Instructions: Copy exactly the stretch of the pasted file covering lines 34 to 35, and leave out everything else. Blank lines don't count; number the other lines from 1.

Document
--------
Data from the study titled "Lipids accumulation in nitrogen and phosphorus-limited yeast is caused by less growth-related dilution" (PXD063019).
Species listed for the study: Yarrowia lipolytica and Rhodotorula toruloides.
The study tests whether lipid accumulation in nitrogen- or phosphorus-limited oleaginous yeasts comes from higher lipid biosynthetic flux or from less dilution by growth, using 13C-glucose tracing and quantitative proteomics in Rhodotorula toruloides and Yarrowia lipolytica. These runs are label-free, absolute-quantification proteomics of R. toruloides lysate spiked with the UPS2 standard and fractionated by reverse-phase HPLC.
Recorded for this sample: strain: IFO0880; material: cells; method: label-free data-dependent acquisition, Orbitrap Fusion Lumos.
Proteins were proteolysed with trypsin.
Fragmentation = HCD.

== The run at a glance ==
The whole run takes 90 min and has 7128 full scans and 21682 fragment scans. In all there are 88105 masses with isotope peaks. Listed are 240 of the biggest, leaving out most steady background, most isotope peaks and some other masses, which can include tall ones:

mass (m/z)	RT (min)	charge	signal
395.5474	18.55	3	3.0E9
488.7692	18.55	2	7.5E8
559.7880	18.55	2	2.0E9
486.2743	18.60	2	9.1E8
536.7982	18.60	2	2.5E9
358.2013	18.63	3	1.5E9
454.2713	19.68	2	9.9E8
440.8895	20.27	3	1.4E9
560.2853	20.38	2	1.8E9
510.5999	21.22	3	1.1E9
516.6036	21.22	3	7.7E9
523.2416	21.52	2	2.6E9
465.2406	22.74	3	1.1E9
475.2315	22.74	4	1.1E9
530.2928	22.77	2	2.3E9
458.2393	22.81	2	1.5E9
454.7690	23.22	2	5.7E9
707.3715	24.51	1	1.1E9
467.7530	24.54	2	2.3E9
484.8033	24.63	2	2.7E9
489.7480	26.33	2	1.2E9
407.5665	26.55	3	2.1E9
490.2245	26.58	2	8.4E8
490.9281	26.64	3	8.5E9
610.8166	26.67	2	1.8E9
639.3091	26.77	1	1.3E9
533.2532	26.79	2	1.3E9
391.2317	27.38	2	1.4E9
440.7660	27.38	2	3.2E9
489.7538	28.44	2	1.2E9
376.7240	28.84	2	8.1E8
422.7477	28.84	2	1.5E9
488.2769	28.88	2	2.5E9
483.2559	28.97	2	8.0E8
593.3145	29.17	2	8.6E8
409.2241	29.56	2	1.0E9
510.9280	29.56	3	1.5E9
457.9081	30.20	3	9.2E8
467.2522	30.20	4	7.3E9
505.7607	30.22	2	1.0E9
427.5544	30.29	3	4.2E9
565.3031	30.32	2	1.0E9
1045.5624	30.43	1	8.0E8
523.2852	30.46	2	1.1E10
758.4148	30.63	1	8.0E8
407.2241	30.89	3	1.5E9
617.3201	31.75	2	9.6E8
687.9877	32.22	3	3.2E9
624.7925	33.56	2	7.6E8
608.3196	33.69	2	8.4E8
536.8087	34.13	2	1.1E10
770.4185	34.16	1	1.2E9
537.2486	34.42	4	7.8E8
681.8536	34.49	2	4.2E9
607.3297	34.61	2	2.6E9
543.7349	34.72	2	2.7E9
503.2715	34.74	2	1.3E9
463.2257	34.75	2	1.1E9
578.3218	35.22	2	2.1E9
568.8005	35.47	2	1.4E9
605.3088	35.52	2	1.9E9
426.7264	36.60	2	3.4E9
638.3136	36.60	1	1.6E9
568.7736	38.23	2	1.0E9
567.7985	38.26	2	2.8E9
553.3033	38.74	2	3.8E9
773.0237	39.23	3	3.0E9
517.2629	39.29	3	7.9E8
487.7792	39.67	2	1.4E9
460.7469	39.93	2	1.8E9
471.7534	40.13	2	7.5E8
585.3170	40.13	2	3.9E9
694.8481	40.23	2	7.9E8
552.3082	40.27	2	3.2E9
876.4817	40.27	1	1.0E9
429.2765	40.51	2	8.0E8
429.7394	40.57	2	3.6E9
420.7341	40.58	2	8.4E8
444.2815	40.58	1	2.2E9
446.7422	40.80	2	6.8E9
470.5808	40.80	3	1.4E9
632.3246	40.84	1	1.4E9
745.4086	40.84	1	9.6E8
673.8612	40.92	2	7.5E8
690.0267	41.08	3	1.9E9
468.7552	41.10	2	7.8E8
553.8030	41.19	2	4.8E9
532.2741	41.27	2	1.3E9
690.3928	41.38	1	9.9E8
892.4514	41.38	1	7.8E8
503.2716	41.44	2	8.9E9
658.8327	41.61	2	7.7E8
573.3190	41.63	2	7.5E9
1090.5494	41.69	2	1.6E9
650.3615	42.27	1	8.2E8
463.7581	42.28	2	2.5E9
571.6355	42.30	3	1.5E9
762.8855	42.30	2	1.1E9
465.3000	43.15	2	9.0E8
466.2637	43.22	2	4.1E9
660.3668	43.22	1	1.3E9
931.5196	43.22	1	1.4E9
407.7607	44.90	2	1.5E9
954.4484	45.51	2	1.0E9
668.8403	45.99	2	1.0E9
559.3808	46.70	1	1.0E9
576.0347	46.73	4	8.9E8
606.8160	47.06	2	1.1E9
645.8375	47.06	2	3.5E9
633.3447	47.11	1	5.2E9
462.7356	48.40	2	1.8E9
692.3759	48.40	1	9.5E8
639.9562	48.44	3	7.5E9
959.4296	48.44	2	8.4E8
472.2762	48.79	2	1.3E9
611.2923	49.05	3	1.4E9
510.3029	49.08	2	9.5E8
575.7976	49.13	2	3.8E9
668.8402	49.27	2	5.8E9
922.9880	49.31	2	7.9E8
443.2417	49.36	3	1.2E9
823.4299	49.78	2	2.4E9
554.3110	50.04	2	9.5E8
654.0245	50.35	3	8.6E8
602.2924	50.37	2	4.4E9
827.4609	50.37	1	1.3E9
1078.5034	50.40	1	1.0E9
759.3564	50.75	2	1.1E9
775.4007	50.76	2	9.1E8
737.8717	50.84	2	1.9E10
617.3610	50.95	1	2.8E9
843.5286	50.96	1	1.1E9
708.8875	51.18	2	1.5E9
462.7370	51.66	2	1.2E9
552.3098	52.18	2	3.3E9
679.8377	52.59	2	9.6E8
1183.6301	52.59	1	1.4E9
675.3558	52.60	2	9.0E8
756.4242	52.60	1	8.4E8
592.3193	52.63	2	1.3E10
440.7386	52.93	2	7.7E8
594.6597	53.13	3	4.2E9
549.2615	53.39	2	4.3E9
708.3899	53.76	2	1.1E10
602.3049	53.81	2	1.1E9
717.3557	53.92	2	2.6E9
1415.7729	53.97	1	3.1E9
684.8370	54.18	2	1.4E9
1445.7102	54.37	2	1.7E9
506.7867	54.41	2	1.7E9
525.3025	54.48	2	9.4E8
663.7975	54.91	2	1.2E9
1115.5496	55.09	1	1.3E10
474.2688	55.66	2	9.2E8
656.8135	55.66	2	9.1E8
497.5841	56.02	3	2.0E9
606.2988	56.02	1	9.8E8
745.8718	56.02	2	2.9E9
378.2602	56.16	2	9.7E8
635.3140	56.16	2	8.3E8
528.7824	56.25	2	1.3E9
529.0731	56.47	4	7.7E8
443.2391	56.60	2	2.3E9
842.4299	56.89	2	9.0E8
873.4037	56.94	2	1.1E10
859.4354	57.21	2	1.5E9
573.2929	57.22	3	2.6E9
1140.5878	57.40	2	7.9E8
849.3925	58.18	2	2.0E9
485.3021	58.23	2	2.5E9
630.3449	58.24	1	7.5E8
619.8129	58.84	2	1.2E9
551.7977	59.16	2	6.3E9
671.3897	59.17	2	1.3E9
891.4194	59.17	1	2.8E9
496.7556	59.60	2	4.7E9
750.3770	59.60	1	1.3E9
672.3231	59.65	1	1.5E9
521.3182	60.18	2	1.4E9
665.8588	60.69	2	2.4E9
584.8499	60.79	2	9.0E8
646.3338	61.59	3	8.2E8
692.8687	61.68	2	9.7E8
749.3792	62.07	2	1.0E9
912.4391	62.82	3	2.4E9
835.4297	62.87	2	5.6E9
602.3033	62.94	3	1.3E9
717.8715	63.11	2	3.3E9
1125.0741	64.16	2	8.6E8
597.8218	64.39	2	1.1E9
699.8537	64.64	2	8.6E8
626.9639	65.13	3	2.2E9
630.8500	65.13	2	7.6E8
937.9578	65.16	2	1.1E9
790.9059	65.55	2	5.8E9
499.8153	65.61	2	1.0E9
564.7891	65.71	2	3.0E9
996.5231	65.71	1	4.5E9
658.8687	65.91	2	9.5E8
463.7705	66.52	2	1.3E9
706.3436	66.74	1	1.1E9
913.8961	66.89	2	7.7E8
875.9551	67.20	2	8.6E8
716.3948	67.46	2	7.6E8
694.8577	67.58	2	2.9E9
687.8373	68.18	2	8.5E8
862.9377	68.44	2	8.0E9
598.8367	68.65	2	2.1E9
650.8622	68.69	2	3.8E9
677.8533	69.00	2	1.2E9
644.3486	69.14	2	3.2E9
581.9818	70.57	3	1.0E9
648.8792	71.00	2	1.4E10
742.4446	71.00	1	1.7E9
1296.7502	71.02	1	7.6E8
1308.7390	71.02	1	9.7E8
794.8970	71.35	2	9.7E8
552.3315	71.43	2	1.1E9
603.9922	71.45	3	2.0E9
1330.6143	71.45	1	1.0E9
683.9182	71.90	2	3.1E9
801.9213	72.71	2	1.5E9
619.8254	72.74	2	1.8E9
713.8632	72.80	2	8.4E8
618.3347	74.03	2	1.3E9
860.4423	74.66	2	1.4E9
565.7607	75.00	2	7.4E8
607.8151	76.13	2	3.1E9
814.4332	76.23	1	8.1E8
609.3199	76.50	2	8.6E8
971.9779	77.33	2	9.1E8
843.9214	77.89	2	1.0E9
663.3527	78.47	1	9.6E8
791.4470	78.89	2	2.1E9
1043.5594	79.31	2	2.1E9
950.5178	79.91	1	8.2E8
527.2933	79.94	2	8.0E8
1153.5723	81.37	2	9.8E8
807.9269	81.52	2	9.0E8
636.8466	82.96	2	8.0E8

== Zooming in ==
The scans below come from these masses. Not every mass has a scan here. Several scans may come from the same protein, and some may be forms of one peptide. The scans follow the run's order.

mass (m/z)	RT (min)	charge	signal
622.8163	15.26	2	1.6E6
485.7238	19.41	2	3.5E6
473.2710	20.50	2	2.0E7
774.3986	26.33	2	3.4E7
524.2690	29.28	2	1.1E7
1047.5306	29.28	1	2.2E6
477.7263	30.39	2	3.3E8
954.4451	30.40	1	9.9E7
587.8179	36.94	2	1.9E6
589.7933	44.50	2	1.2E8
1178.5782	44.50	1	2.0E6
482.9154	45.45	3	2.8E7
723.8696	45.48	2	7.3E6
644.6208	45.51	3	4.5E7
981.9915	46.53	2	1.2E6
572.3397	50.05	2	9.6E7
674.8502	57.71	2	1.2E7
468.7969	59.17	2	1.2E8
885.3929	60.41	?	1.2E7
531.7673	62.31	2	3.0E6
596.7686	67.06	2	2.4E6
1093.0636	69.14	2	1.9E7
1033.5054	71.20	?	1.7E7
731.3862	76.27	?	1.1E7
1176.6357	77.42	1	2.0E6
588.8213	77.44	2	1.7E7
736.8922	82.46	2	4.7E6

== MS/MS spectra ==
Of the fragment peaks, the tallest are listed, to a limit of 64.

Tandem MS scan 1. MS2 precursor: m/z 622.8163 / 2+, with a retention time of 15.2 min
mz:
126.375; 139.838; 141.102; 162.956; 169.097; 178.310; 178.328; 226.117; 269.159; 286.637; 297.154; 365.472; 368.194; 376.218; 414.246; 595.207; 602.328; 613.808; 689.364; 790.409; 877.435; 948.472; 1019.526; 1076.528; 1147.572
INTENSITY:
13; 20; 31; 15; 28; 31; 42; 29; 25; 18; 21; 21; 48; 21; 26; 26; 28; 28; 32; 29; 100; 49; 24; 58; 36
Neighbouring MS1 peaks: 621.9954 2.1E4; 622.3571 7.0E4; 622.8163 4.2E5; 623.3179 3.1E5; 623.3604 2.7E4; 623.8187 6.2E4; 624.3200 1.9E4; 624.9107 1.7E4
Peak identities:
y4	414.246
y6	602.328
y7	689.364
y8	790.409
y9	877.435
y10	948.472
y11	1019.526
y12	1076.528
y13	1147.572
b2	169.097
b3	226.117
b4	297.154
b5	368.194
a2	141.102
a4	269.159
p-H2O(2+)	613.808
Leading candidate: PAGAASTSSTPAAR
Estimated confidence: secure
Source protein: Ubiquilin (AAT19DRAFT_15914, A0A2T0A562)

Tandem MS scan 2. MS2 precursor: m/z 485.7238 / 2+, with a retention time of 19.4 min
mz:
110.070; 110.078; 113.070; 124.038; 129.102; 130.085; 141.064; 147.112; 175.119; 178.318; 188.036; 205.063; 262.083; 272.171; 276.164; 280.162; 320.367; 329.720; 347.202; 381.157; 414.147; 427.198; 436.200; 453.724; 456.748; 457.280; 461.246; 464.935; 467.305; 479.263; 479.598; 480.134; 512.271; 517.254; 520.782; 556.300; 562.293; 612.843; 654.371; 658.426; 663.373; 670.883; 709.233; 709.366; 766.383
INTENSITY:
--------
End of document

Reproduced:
610.8166	26.67	2	1.8E9
639.3091	26.77	1	1.3E9